Conditions in these camps are much better than what has been depicted, mostly second-hand, that is, without visiting the camps, in western media reports. Moreover, they are visibly better than conditions in Sri Lankan refugee camps in India, which are still mostly inaccessible to journalists, researchers, and other outsiders. Basic needs, including education for the schoolchildren and vocational training for older boys and girls, are being met by the Sri Lankan government with assistance from the United Nations, a number of countries, including India, and more than 50 INGOs.

Hearteningly, the best hospital in the Menik Farm IDP relief complex is the one staffed and provisioned by the Indian Medical Team with its eight doctors, four nurses, and overall strength of 60, including senior and junior paramedics. After this highly skilled and dedicated medical team, led by Dr. K. Vasantha Kumar, moved to Settikulam from Pulmodai (in the East) in March, it has treated close to 13,000 Tamil civilians and performed several surgical operations.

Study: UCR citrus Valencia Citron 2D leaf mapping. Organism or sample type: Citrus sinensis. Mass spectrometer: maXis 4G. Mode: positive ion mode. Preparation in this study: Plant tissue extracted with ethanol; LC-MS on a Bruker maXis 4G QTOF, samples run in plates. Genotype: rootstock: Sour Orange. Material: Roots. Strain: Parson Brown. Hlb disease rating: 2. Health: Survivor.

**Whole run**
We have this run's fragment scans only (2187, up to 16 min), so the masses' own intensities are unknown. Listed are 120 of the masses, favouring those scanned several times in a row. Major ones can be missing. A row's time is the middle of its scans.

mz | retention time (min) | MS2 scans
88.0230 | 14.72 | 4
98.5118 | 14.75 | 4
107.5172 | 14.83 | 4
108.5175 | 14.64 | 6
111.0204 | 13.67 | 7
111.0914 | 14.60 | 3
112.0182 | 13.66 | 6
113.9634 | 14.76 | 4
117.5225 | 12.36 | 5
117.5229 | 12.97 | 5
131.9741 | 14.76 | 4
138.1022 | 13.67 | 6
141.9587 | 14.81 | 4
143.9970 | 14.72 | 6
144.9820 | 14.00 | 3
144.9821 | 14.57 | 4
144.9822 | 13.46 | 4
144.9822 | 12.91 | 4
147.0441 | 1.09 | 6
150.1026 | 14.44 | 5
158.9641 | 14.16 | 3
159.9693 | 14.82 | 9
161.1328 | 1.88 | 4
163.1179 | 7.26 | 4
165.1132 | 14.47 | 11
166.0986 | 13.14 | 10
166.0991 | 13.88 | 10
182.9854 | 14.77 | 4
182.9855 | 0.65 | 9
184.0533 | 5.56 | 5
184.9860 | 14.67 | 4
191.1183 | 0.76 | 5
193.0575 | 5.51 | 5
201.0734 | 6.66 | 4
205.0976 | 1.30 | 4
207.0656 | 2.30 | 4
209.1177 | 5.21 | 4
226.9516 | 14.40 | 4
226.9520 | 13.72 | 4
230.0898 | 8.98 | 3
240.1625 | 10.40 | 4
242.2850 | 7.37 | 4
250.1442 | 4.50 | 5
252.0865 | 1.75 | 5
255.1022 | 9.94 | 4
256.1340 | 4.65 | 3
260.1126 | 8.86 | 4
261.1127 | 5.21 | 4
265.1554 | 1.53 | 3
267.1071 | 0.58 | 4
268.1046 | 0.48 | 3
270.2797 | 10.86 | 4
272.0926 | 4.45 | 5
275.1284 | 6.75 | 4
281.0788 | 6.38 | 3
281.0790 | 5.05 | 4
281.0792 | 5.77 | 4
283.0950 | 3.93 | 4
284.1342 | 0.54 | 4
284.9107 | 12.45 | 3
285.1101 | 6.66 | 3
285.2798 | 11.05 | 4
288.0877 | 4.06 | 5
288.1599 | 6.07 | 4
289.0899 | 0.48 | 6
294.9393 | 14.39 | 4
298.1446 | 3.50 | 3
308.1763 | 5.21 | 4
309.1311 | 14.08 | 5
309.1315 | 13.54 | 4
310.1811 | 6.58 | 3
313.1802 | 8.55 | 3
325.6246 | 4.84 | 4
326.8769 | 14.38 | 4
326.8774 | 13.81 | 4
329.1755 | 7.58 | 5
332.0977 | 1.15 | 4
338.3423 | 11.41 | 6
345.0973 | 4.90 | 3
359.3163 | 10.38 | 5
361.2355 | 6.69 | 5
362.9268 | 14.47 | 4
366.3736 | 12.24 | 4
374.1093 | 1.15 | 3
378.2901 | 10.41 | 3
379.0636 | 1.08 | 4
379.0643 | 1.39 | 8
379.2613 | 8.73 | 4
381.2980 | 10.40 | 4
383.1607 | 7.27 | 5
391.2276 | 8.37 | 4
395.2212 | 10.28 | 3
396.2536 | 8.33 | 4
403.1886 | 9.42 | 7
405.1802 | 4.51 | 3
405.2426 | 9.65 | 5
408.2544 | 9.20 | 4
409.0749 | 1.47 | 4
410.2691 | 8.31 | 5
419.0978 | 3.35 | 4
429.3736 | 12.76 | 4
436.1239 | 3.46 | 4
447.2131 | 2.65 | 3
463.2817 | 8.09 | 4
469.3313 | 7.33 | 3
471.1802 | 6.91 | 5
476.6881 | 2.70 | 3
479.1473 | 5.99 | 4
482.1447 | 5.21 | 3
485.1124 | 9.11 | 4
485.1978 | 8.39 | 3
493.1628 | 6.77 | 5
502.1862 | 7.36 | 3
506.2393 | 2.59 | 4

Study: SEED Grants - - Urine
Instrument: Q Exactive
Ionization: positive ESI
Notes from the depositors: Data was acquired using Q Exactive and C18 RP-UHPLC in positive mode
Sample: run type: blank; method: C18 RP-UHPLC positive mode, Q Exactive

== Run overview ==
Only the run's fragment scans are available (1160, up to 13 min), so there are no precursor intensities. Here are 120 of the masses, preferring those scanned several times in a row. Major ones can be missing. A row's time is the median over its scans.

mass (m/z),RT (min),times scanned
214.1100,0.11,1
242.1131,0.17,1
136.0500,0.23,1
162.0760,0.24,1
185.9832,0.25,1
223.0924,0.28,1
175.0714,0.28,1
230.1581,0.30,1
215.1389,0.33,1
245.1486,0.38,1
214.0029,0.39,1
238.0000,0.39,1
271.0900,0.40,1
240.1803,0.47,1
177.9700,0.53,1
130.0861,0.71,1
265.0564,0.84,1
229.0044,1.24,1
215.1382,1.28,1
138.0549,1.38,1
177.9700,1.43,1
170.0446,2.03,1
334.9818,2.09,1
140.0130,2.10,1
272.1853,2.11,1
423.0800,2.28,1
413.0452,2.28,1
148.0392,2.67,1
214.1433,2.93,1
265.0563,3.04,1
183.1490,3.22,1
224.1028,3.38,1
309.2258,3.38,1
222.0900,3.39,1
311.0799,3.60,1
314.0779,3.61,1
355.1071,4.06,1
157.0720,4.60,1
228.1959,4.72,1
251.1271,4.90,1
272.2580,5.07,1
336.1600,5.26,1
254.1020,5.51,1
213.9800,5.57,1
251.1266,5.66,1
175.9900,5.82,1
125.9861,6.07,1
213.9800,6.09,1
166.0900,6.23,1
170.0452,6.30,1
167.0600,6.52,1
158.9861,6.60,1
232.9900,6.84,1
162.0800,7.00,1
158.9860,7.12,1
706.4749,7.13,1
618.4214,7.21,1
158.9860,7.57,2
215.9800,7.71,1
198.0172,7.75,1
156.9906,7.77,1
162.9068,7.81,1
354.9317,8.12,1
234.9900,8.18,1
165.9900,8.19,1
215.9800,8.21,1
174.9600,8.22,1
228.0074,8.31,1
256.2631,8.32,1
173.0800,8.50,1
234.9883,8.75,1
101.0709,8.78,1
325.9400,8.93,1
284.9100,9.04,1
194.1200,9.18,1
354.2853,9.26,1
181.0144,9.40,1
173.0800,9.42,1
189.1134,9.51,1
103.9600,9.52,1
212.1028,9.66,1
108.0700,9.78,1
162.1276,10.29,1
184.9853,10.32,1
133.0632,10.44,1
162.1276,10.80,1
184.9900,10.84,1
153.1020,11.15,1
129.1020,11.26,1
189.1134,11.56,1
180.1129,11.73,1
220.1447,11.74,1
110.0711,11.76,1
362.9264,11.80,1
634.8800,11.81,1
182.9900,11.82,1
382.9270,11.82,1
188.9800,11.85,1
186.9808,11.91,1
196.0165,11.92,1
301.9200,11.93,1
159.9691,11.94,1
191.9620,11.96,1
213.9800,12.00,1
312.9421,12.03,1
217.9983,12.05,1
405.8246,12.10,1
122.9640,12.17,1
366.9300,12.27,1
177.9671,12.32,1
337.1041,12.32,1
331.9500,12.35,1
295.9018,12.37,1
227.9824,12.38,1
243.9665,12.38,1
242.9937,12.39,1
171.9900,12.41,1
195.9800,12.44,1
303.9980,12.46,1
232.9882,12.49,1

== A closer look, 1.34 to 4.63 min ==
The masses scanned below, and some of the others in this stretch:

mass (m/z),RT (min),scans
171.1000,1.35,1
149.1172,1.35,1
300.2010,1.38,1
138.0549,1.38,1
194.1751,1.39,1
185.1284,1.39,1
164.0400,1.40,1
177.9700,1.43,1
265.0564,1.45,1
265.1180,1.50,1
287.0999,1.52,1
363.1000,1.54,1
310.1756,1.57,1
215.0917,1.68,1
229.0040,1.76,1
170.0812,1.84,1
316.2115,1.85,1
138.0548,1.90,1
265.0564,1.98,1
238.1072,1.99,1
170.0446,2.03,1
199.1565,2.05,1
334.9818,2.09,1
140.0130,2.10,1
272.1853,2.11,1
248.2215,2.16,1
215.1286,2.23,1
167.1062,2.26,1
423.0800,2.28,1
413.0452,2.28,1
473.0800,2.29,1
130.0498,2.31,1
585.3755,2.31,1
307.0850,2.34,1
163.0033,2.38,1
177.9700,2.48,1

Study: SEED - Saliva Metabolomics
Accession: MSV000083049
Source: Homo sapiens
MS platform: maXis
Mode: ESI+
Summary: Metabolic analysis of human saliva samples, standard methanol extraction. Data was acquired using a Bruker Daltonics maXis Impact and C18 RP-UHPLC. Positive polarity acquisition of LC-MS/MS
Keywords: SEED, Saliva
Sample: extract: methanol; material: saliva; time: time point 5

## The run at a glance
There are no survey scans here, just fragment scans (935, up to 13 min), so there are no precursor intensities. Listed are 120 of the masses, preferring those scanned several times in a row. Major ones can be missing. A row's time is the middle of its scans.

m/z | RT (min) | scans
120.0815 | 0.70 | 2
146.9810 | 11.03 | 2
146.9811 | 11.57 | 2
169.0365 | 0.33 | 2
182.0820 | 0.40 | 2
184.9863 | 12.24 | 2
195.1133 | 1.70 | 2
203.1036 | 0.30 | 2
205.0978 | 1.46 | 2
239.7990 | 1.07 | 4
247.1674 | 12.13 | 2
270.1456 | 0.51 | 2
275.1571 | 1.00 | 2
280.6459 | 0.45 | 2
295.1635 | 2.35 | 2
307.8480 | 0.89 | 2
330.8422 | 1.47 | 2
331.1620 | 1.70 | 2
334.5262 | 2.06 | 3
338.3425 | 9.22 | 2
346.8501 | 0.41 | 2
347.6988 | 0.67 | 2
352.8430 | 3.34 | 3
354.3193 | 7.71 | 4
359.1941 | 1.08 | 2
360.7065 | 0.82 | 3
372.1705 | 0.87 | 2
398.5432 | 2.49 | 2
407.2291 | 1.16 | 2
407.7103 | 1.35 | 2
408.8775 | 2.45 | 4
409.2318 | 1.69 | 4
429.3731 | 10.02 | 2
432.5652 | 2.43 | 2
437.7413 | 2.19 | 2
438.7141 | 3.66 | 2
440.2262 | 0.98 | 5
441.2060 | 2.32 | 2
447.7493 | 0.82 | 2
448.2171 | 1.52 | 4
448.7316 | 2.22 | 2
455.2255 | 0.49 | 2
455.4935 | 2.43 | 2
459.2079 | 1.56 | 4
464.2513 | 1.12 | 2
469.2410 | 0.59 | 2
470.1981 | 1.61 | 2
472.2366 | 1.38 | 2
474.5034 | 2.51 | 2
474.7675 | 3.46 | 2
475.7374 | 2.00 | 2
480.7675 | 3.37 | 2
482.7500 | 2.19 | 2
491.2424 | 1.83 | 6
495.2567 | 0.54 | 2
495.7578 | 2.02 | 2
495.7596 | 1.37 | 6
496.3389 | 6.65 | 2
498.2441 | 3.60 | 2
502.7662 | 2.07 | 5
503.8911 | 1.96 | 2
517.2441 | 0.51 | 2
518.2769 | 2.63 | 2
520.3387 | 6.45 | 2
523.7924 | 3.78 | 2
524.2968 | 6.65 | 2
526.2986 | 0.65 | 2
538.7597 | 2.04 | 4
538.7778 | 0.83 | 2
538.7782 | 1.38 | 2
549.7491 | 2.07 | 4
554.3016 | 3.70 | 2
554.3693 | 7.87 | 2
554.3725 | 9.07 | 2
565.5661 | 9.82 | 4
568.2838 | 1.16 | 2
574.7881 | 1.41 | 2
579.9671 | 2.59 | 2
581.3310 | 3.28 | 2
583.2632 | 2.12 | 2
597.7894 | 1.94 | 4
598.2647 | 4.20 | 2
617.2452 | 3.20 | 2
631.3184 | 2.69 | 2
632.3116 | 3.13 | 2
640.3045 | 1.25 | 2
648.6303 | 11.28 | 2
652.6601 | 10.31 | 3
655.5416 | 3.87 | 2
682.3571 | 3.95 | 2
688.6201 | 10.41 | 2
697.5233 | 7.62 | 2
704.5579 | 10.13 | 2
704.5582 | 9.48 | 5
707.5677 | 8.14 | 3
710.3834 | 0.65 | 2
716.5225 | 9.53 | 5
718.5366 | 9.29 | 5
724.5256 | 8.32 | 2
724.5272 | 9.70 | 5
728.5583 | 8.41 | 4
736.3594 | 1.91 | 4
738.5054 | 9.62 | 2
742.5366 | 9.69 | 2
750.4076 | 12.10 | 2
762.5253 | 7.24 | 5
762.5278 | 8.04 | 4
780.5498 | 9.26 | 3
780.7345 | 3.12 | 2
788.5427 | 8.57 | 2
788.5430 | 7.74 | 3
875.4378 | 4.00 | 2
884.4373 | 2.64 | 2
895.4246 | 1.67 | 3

In his interview, which will be published in The Hindu on Monday, President Rajapaksa claimed, without exaggeration, that �the condition in the camps is the best any country has.� He admitted some �shortcomings,� chief among them being a lack of �freedom of movement.�

But he also emphasised his responsibility for the security of his people and pointed to the need to speed up the work of de-mining in the heavily mined Wanni, which needed to be certified by the U.N. He reiterated his personal commitment to resettle all the Tamil civilians speedily.

The Sri Lankan government is now confident that the President�s 180-day resettlement plan can be implemented. This confidence would have been boosted by the unexpected success of the first meeting of the All Parties Committee for Development and Reconciliation, in which all parties, including the Tamil National Alliance, promised cooperation and support to the project of reconciliation and development in the North.